Sunday, November 15, 2009

Yogi’s Bongo Walk

As remarkable as it seems, there was a time that characters in a TV cartoon didn’t all move the exact same way. But I’m guessing it was a time that didn’t last very long.

There’s a funny cartoon called Hoodwinked Bear where George Nicholas did a little leap-walk with Boo Boo as he fills in for Red Riding Hood. I thought the bear was just imitating Red’s walk for the sake of comedy. But it turns out Nicholas used that as a standard walk; Yogi walks that way Lullabye-Bye Bear.

But only a couple of years earlier, Carlo Vinci developed a walk that only Yogi Bear could pull off, shifting Yogi’s bottom weight around in a 16-drawing cycle that has been dubbed “the bongo walk.” The moniker is based on the fact that, in most cartoons, the animation was accompanied by different pitches of a drum being banged by hand. Later, someone must have realised the banging distracted from the dialogue so it was not used which, unfortunately, lessened the effect of the animation.

I don’t know the last time Vinci used this, but below are all 16 drawings of the walk. This is from Be My Guest Pest. The animation was done on twos.


And, since you really want to know this, it took 124 frames for the background to repeat. Yes, I counted them all.

9 comments:

  1. He's kind of bouncing his rump up and down a little, hence the bongos?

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  2. I don't know whether the walk came first and the bongos later or whether Carlo decided to base a walk around a sound. But, yeah, the bongos accent Yogi's butt movement.
    Someone here will reveal whether the sound was used in walk cycles in the first season of The Flintstones.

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  3. i've always loved this yogi walk cycle! thanks for posting it.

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  4. I still like this small dance pictures. It makes the movement much eneregectic. I recognise first in Daffy Daffy from the Huckleberry Hound Show' 1th season.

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  5. Not to pick a nit, but the cartoon's actual title is "Be My Guest Pest."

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  6. You're right, Rob. It's been fixed. That's what I get for adding a sentence at the last minute early in the morning.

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  7. Carlo Vinci lasted longer doing unique animation than most animators during the 60s.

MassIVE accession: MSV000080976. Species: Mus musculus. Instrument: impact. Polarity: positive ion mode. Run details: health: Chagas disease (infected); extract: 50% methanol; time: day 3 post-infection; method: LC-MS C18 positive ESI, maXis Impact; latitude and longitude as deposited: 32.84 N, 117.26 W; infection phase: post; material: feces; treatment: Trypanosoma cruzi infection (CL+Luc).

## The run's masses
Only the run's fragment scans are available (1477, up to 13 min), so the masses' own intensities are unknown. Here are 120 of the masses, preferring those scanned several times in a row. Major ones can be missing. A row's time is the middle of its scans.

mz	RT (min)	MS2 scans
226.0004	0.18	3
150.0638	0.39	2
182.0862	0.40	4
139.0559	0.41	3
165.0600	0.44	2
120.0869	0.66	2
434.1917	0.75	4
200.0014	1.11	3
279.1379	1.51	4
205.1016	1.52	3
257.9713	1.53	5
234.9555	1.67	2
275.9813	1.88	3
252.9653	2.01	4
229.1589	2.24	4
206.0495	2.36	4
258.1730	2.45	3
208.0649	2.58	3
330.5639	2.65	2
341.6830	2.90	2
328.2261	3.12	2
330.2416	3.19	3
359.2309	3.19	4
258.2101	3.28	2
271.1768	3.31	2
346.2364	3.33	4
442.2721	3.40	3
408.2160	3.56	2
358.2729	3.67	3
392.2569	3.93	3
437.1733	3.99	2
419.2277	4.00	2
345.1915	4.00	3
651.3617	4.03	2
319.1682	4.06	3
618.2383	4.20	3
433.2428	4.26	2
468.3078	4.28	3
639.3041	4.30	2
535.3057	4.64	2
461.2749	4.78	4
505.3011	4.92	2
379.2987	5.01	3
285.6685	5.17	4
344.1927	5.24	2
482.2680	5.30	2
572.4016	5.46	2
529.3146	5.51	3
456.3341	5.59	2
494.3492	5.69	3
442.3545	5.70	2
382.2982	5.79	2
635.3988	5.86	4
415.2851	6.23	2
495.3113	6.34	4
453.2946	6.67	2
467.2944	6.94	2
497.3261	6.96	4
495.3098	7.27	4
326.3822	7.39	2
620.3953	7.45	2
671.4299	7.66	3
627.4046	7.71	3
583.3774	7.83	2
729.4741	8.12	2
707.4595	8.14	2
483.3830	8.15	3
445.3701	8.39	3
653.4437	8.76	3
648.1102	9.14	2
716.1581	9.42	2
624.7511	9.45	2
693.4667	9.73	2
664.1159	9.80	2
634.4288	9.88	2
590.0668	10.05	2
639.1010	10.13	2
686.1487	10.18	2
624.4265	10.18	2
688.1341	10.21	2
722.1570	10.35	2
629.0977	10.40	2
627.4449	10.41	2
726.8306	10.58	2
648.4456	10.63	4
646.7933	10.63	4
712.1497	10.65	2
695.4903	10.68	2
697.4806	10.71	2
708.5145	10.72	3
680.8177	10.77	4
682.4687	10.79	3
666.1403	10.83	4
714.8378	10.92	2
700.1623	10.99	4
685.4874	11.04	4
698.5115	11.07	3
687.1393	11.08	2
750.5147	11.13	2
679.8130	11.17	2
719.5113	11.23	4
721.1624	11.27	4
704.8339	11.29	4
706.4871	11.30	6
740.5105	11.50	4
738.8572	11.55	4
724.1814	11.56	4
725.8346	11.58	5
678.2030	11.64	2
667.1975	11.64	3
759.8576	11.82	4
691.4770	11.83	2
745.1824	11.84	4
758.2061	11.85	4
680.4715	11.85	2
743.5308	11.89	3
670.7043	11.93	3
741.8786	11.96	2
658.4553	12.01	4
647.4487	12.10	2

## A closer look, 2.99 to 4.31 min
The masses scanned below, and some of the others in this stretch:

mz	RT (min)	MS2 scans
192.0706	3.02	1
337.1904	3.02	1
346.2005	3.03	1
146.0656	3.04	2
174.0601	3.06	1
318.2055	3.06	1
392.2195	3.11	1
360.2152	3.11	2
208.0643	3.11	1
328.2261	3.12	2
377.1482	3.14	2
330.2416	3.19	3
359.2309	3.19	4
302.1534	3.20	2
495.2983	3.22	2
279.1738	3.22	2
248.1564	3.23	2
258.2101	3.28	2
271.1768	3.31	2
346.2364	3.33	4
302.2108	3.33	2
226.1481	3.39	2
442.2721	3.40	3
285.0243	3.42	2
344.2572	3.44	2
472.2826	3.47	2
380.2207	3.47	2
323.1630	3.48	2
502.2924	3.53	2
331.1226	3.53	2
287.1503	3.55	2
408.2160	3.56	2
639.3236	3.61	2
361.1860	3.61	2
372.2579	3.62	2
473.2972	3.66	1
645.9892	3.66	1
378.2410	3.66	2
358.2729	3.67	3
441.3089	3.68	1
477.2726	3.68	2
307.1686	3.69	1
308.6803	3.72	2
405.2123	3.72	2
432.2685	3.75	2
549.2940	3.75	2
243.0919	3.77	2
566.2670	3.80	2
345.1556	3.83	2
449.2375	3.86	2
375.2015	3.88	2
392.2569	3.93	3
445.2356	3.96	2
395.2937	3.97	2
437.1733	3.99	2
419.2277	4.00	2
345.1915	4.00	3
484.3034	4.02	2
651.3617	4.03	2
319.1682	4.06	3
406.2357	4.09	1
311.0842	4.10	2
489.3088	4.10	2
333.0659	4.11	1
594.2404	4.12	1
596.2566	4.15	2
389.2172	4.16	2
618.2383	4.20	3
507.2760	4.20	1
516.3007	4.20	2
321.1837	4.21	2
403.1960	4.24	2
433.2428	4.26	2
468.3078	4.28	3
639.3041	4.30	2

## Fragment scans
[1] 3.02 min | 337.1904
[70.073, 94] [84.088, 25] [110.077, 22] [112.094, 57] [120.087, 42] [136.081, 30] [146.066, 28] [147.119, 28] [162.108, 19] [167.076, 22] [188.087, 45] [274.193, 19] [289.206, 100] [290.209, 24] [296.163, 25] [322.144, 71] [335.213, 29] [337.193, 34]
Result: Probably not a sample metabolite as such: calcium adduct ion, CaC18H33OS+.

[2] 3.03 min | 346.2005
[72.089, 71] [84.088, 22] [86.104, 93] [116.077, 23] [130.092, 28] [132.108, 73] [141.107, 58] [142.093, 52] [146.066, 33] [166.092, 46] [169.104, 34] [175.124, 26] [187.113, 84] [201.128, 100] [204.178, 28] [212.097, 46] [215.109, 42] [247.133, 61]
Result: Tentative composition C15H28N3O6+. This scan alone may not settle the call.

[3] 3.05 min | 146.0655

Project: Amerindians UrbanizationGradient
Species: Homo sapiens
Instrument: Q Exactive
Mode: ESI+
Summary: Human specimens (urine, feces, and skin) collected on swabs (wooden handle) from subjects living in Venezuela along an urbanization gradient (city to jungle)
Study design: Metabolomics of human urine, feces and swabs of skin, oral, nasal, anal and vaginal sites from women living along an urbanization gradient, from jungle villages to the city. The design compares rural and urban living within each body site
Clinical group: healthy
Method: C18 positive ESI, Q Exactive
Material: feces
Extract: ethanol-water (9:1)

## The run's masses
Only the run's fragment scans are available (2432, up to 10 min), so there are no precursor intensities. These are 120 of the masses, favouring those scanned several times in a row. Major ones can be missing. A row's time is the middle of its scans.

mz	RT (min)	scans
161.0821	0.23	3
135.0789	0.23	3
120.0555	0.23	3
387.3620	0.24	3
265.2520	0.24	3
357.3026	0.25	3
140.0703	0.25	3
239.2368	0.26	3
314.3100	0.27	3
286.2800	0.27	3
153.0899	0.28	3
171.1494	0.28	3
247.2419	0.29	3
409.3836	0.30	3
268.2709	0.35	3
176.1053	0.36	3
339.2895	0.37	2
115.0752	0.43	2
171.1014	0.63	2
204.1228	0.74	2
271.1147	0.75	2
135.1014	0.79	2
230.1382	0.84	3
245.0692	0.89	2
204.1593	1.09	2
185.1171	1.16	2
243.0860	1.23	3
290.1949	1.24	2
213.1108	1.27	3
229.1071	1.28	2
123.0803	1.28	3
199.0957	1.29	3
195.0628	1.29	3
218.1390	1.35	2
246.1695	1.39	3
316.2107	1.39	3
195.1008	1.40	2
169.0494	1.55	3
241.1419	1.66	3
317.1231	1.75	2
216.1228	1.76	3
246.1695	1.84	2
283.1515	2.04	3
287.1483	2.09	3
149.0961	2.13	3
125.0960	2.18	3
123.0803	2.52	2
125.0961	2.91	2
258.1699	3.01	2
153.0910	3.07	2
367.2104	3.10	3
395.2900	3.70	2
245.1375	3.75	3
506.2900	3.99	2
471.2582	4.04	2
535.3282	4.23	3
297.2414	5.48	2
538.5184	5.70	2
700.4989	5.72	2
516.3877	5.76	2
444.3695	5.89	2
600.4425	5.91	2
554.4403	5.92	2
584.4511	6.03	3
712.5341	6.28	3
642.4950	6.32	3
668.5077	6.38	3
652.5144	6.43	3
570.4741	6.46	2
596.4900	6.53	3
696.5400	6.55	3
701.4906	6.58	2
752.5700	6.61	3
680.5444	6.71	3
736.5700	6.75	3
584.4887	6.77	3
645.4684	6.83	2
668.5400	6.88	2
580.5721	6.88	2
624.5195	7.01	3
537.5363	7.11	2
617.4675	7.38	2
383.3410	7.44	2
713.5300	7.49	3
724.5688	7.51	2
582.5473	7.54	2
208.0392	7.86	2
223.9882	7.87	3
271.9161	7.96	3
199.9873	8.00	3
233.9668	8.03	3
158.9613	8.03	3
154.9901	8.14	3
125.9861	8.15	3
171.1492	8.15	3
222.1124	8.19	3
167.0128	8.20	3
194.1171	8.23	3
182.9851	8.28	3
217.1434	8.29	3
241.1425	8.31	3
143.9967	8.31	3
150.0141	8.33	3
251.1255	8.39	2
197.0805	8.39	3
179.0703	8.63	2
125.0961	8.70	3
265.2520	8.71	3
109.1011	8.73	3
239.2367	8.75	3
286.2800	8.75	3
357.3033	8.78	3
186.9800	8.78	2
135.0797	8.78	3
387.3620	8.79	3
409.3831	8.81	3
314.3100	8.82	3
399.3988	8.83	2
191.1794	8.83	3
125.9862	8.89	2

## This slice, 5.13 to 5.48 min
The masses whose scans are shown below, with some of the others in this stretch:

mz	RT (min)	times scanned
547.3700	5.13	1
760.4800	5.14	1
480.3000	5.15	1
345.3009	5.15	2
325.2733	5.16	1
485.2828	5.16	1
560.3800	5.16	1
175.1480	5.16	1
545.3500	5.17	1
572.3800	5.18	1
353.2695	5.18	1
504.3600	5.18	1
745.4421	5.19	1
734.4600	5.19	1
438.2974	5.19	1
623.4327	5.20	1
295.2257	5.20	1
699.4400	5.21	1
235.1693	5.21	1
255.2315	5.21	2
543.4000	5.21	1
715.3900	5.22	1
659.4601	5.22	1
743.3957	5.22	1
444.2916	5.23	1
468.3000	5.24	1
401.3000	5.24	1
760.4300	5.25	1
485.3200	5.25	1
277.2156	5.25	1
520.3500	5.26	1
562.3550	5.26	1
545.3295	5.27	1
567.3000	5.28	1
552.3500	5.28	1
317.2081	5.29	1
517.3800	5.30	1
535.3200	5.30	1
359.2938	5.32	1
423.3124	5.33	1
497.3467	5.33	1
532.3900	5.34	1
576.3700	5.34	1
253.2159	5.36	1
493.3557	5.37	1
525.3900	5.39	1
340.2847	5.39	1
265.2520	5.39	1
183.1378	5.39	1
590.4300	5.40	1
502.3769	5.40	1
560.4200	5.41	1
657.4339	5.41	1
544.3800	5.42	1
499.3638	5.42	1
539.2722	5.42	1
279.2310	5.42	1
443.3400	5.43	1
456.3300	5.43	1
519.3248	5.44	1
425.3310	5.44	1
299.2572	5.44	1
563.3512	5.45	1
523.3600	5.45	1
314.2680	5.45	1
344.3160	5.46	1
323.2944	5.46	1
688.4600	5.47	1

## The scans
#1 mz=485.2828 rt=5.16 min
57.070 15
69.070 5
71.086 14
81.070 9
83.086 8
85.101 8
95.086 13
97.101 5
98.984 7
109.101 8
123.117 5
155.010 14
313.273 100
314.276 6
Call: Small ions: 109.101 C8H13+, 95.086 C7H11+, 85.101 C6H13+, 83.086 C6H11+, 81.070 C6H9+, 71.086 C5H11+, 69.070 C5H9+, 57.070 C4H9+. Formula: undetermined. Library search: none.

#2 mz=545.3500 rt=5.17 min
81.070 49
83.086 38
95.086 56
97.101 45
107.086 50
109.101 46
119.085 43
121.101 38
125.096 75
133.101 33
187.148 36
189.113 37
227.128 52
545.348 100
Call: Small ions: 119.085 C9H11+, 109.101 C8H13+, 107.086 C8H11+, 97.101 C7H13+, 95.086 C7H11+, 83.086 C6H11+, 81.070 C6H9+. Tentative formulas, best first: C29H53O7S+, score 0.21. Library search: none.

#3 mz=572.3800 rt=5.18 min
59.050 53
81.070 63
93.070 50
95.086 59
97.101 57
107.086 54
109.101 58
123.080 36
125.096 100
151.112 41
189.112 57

I've been watching the latest Yogi packaging on Boomerang and they run a Punkin Puss and Mushmouse cartoon in each. Almost every one is animated by Vinci and they are way more fluid and funny than the Magilla and Ricochet Rabbit cartoons they originally were made to go with.

    The one disappointingly animated early 60s HB cartoon is the Jetsons. Even Carlo Vinci's animation seems really toned down in that show and I wish I knew why.

    I used a Vinci/Yogi buttwalk in Boo Boo Runs Wild. To me that walk is part of his character - even though it wasn't used much. It is so iconic that you think all the Yogi Bear cartoons used a variation of it.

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  8. Vinci's stuff is primo. There is more homogenization of the style later on (say in 70's Tom and Jerry) that you can't really grasp on to any signatures of animators. Flintstones could occasionally give you some good stuff early on from Vinci, who animated many episodes singlehandedly from what I've heard.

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  9. It's hard to say about The Jetsons, which I still really like. But there wasn't a lot of outrageousness in any of the Hanna-Barbera animation by that time. Maybe they thought tame animation put more of a focus on the spacy gadgets.

    At least The Jetsons had fun inventions. Something like Magilla Gorilla had old slapstick-type gags (Look out! He's roller-skating out of control over cement!) with pretty stiff, stock-looking animation. The character could have been a good one but was wasted by being watered down. And things went downhill fast from there if you look at the shorts being produced.

    The biggest "What if" that goes through my mind with the early HB cartoons is: what if Tex Avery were the supervising producer instead of Hanna and Barbera? Limited animation still relies on poses and Avery would have at least tried to get some of his guys to be a little more extreme where the action called for it. The talent was there who could do it.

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